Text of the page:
P-79 to P-81 Air Force Fighters
The end of the Second World War also ended production of propeller-driven single-seaters for the Army Air Force. Development of jet propulsion made most existing fighters obsolescent, and the postwar period saw production of new jet types to re-equip the world fighter units.
Nuclear bombs, and strategic elements of the growing cold war between America and Russia tended to center Air Force attention on bombers rather than fighters, and not until the unexpected appearance of Soviet atomic weapons in 1949 did jet fighter production reach really large numbers. The terrible destructive capability of bombardment now lent a new urgency to development of defensive weapons. Only the ability to clear skies of enemy intruders seemed to offer any shield against annihilation.
Although the United States had no jets ready in time for combat during the big war, wartime development had begun projects from the XP-79 to the XP-86, and had gotten the P-80 Shooting Star into successful production. At the opening of the Korean War in 1950, Air Force fighters in actual service still consisted almost entirely of types begun before the end of World War II.
Even before the first American jet, the Bell XP-59, flew, Jack Northrop proposed on September 15, 1942, a tailless flying wing “jet-driven interceptor”. By December 1942 that design became his NS-14, to be operated by a pilot lying prone in the cockpit. It was hoped that this prone position would reduce strain on the pilot during violent maneuvers and sudden pullouts, and present a minimum target to enemy gunners.
On January 12, 1943, the Air Force authorized purchase of three XP-79 prototypes to be built under Northrop subcontract by Avion, Inc., since Northrop’s factory was too busy to undertake more work. They were designed for 2,000-pound static thrust Aerojet rockets, but in March the more certain availability of the Navy’s Westinghouse l9-B axial-flow jet engines led to a decision to use two jets in the third ship, designated XP-79B.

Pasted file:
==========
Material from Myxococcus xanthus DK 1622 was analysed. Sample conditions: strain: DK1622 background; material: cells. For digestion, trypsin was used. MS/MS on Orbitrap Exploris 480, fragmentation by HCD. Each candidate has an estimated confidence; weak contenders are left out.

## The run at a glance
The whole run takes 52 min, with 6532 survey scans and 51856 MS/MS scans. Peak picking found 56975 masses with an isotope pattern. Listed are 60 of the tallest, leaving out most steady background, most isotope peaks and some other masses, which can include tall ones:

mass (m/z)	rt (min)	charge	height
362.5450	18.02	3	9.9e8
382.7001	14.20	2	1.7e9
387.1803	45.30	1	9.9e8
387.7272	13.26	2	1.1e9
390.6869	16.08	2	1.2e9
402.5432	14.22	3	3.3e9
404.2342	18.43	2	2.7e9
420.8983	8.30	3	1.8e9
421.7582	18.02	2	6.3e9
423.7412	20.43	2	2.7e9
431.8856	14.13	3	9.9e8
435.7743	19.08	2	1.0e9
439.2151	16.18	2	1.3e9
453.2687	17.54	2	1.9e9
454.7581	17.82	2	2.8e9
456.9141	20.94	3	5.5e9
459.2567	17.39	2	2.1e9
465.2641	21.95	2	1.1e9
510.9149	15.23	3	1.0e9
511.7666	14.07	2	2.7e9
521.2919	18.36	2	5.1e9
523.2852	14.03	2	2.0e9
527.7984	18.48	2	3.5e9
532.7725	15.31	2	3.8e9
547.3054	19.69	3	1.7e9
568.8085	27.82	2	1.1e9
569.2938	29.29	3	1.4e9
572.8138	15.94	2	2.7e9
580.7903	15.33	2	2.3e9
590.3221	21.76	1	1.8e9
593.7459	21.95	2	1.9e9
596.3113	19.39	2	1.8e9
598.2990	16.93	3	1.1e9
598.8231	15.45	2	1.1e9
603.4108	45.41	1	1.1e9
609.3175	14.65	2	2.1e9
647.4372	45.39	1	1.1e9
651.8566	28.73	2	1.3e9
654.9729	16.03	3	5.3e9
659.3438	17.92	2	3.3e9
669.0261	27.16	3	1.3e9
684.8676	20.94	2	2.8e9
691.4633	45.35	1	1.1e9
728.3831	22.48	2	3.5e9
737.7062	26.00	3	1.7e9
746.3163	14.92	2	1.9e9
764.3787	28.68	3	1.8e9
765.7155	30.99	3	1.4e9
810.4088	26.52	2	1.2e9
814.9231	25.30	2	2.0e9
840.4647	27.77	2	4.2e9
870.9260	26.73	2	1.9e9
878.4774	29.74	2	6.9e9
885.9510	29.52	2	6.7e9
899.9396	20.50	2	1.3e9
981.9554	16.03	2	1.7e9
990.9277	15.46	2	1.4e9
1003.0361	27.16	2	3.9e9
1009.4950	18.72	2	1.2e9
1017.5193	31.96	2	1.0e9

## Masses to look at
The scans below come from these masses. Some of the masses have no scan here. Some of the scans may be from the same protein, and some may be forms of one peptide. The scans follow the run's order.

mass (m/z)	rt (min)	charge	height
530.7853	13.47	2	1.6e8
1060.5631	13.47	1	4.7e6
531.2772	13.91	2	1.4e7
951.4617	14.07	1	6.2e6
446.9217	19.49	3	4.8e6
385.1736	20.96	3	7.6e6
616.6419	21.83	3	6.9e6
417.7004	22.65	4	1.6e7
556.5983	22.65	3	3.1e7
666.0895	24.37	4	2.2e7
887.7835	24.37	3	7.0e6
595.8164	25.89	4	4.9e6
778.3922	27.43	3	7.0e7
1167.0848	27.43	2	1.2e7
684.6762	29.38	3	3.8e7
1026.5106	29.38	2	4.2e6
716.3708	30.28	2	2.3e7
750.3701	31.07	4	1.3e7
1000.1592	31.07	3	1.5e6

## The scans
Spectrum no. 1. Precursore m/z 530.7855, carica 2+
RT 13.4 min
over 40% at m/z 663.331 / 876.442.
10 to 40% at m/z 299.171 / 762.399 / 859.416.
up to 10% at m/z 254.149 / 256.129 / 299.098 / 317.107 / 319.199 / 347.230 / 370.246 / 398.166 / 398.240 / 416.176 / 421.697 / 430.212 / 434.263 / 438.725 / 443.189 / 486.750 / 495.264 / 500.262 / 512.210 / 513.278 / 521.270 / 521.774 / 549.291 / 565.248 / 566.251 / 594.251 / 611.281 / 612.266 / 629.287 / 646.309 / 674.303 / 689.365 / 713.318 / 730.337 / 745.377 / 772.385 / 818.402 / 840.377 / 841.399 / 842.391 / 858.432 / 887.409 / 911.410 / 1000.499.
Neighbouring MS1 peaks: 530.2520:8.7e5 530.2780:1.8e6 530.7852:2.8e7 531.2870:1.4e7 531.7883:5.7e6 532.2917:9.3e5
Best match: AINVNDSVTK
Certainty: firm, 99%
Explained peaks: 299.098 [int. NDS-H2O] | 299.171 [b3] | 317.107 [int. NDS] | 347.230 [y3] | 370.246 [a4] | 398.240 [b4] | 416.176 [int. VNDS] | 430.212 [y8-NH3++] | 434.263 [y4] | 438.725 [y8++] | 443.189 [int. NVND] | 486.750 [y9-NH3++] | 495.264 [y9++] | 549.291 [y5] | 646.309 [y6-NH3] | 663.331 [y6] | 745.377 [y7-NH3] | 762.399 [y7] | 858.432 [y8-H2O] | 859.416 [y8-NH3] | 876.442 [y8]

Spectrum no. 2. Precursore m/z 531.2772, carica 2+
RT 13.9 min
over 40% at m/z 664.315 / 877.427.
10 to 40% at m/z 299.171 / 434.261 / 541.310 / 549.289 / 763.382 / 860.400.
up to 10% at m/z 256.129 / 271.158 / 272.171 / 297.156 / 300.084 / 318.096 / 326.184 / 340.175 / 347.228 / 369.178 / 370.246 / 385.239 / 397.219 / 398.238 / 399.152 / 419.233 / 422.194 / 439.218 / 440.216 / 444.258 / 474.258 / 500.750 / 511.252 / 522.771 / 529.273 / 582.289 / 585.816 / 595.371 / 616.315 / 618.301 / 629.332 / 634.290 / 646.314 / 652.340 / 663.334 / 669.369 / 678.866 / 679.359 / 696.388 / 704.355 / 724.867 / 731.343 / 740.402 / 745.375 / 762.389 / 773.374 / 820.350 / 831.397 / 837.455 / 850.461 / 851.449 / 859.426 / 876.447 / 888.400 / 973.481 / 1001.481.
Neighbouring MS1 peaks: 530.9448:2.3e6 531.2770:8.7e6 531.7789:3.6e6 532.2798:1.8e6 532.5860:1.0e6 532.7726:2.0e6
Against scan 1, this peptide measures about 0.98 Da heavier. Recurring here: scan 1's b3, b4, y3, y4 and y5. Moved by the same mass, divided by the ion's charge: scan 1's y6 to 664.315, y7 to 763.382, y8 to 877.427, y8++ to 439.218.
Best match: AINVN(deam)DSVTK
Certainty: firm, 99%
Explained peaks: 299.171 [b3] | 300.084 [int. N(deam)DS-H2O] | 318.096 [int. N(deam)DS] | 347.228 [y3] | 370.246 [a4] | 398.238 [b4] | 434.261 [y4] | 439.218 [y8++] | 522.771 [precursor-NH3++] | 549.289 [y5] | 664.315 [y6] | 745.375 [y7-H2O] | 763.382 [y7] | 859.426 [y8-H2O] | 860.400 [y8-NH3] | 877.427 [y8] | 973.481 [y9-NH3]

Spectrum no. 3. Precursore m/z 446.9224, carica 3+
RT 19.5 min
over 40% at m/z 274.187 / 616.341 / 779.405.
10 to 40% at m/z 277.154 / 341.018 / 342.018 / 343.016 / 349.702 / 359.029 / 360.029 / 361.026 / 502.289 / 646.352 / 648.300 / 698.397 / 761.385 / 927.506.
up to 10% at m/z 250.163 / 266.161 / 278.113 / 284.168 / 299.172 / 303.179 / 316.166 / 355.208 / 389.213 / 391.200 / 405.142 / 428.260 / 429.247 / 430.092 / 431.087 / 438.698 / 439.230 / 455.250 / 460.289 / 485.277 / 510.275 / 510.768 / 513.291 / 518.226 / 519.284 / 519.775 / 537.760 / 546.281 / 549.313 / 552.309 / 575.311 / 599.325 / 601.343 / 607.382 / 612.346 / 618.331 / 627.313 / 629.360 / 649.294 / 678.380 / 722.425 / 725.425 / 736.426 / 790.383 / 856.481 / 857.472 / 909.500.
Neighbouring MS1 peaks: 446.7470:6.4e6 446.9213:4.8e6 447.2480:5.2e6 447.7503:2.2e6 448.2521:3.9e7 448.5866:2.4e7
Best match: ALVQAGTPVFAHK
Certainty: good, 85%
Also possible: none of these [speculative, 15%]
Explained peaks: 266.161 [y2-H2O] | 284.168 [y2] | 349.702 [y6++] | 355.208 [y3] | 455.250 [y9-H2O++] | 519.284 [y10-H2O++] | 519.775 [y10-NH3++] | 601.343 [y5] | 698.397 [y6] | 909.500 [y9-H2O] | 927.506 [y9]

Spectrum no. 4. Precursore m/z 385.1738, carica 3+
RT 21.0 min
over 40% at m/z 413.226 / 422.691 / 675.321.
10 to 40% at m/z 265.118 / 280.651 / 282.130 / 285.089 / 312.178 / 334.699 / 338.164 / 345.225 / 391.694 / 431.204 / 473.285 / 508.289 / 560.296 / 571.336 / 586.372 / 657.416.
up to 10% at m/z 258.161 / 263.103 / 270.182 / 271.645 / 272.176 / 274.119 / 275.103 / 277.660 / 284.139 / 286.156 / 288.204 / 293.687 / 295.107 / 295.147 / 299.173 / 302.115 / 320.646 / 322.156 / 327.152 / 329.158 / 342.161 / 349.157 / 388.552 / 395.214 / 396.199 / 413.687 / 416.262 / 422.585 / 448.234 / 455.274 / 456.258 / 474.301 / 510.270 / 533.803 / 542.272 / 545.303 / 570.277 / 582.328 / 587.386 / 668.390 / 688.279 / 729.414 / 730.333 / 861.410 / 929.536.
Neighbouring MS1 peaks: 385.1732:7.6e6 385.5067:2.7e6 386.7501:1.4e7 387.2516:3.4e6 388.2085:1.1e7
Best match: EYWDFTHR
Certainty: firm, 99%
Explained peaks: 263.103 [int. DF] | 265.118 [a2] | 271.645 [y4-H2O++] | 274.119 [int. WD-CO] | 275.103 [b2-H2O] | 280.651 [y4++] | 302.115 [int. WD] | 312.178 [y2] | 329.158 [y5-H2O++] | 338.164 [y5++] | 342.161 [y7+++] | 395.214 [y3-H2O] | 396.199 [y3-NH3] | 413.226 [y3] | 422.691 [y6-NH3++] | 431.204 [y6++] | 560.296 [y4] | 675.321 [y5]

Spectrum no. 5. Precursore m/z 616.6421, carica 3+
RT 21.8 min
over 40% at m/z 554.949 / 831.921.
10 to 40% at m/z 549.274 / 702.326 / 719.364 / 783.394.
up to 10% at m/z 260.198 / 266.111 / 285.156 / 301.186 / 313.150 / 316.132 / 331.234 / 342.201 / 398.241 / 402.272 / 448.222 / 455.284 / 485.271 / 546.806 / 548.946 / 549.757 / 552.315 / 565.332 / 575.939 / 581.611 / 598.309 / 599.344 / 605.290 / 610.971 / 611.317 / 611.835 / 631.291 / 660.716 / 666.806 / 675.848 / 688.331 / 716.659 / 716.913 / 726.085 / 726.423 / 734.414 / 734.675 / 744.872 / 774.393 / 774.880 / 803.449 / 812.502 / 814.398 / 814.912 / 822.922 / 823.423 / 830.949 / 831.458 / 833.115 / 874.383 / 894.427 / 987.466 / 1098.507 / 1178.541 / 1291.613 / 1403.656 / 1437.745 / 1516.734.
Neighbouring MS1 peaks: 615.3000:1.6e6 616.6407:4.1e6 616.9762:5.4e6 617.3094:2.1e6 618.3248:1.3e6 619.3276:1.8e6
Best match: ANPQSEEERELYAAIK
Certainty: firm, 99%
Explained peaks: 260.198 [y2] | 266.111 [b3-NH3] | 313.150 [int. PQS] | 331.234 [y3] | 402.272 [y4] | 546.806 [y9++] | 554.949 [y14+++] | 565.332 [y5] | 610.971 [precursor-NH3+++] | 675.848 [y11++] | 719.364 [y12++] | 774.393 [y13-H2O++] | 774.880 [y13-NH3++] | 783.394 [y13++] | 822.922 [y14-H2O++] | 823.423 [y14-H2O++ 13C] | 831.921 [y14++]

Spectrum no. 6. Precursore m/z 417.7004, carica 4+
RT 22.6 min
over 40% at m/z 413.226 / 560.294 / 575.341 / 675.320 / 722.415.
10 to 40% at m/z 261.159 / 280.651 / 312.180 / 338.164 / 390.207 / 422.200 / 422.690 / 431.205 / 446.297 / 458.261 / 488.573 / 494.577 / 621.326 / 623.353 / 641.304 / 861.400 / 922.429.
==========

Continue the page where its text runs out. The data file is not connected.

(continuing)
The radical layout required tryouts in the form of towed gliders with fixed tricycle gear. One, the MX-324, was towed into the air by a P-38 and became the first rocket-powered U.S. aircraft to fly on July 5, 1944. Aerojet was unable, however, to perfect a rocket motor suitable for the XP-79, so both prototypes were canceled in September.
This left only the XP-79B, which was trucked to the Dry Lake near Muroc for testing in June 1945. Sitting low on the ground, it had four retractable wheels and twin vertical fins atop the jet exhaust. The welded magnesium flying wing had air bellows-operated split-flap wingtip rudders outboard of elevons, as on the XP-56, and was armed with four .50 caliber guns.
The wing itself was constructed of a heavy gauge to provide some protection for the fuel tanks and prevent a dangerous mix of the two rocket fuels originally planned. On its first test flight at Muroc Army Airfield, delayed to September 12, 1945, the XP-79B crashed, test pilot Harry Crosby was killed, and the project ended.
Given nearly complete authority and independence from the rest of the Burbank company, that organization became known as the “Skunk Works” and was so successful that this system was used for the most important future Lockheed projects begun in secret, such as the XF-104, U-2, and A-12/YF-12.
In 143 days a neat dark green prototype was finished and the engine installed. But an accident during the run-up damaged that engine, and another had to be imported so that Milo Burcham could make the first XP-80 flight on January 8,1944, from Muroc (Edwards AFB since 1949). Although the engine developed only 2,460-pound static thrust, instead of the 3,000-pounds expected, the Lockheed XP-80 did 502 mph, and became the first American plane that fast.
Propelled by the jet exhaust from the tail, the fighter had the engine behind the pilot fed by twin air intakes ahead of the wing roots. There was a clear plastic canopy, and six .50-caliber guns with 1,200 rounds low in the nose. Like all future jet fighters, the XP-80 sat low on retractable tricycle landing gear.
General Electric had prepared a larger jet engine, the I-40 (became J33 in April 1945), so two more prototypes were ordered on February 16, to be followed by 13 service examples ordered March 10, and the first production letter contract was made on April 2, 1944. First flown June 1, 1944, by Tony LeVier, the GE-powered XP-80A introduced the similar, but heavier, airframe followed on production models. While the first American jets, the Bell P-59s, had been less agile than regular fighters, the Air Force now had a fighter worthy to meet Germany’s Me 262.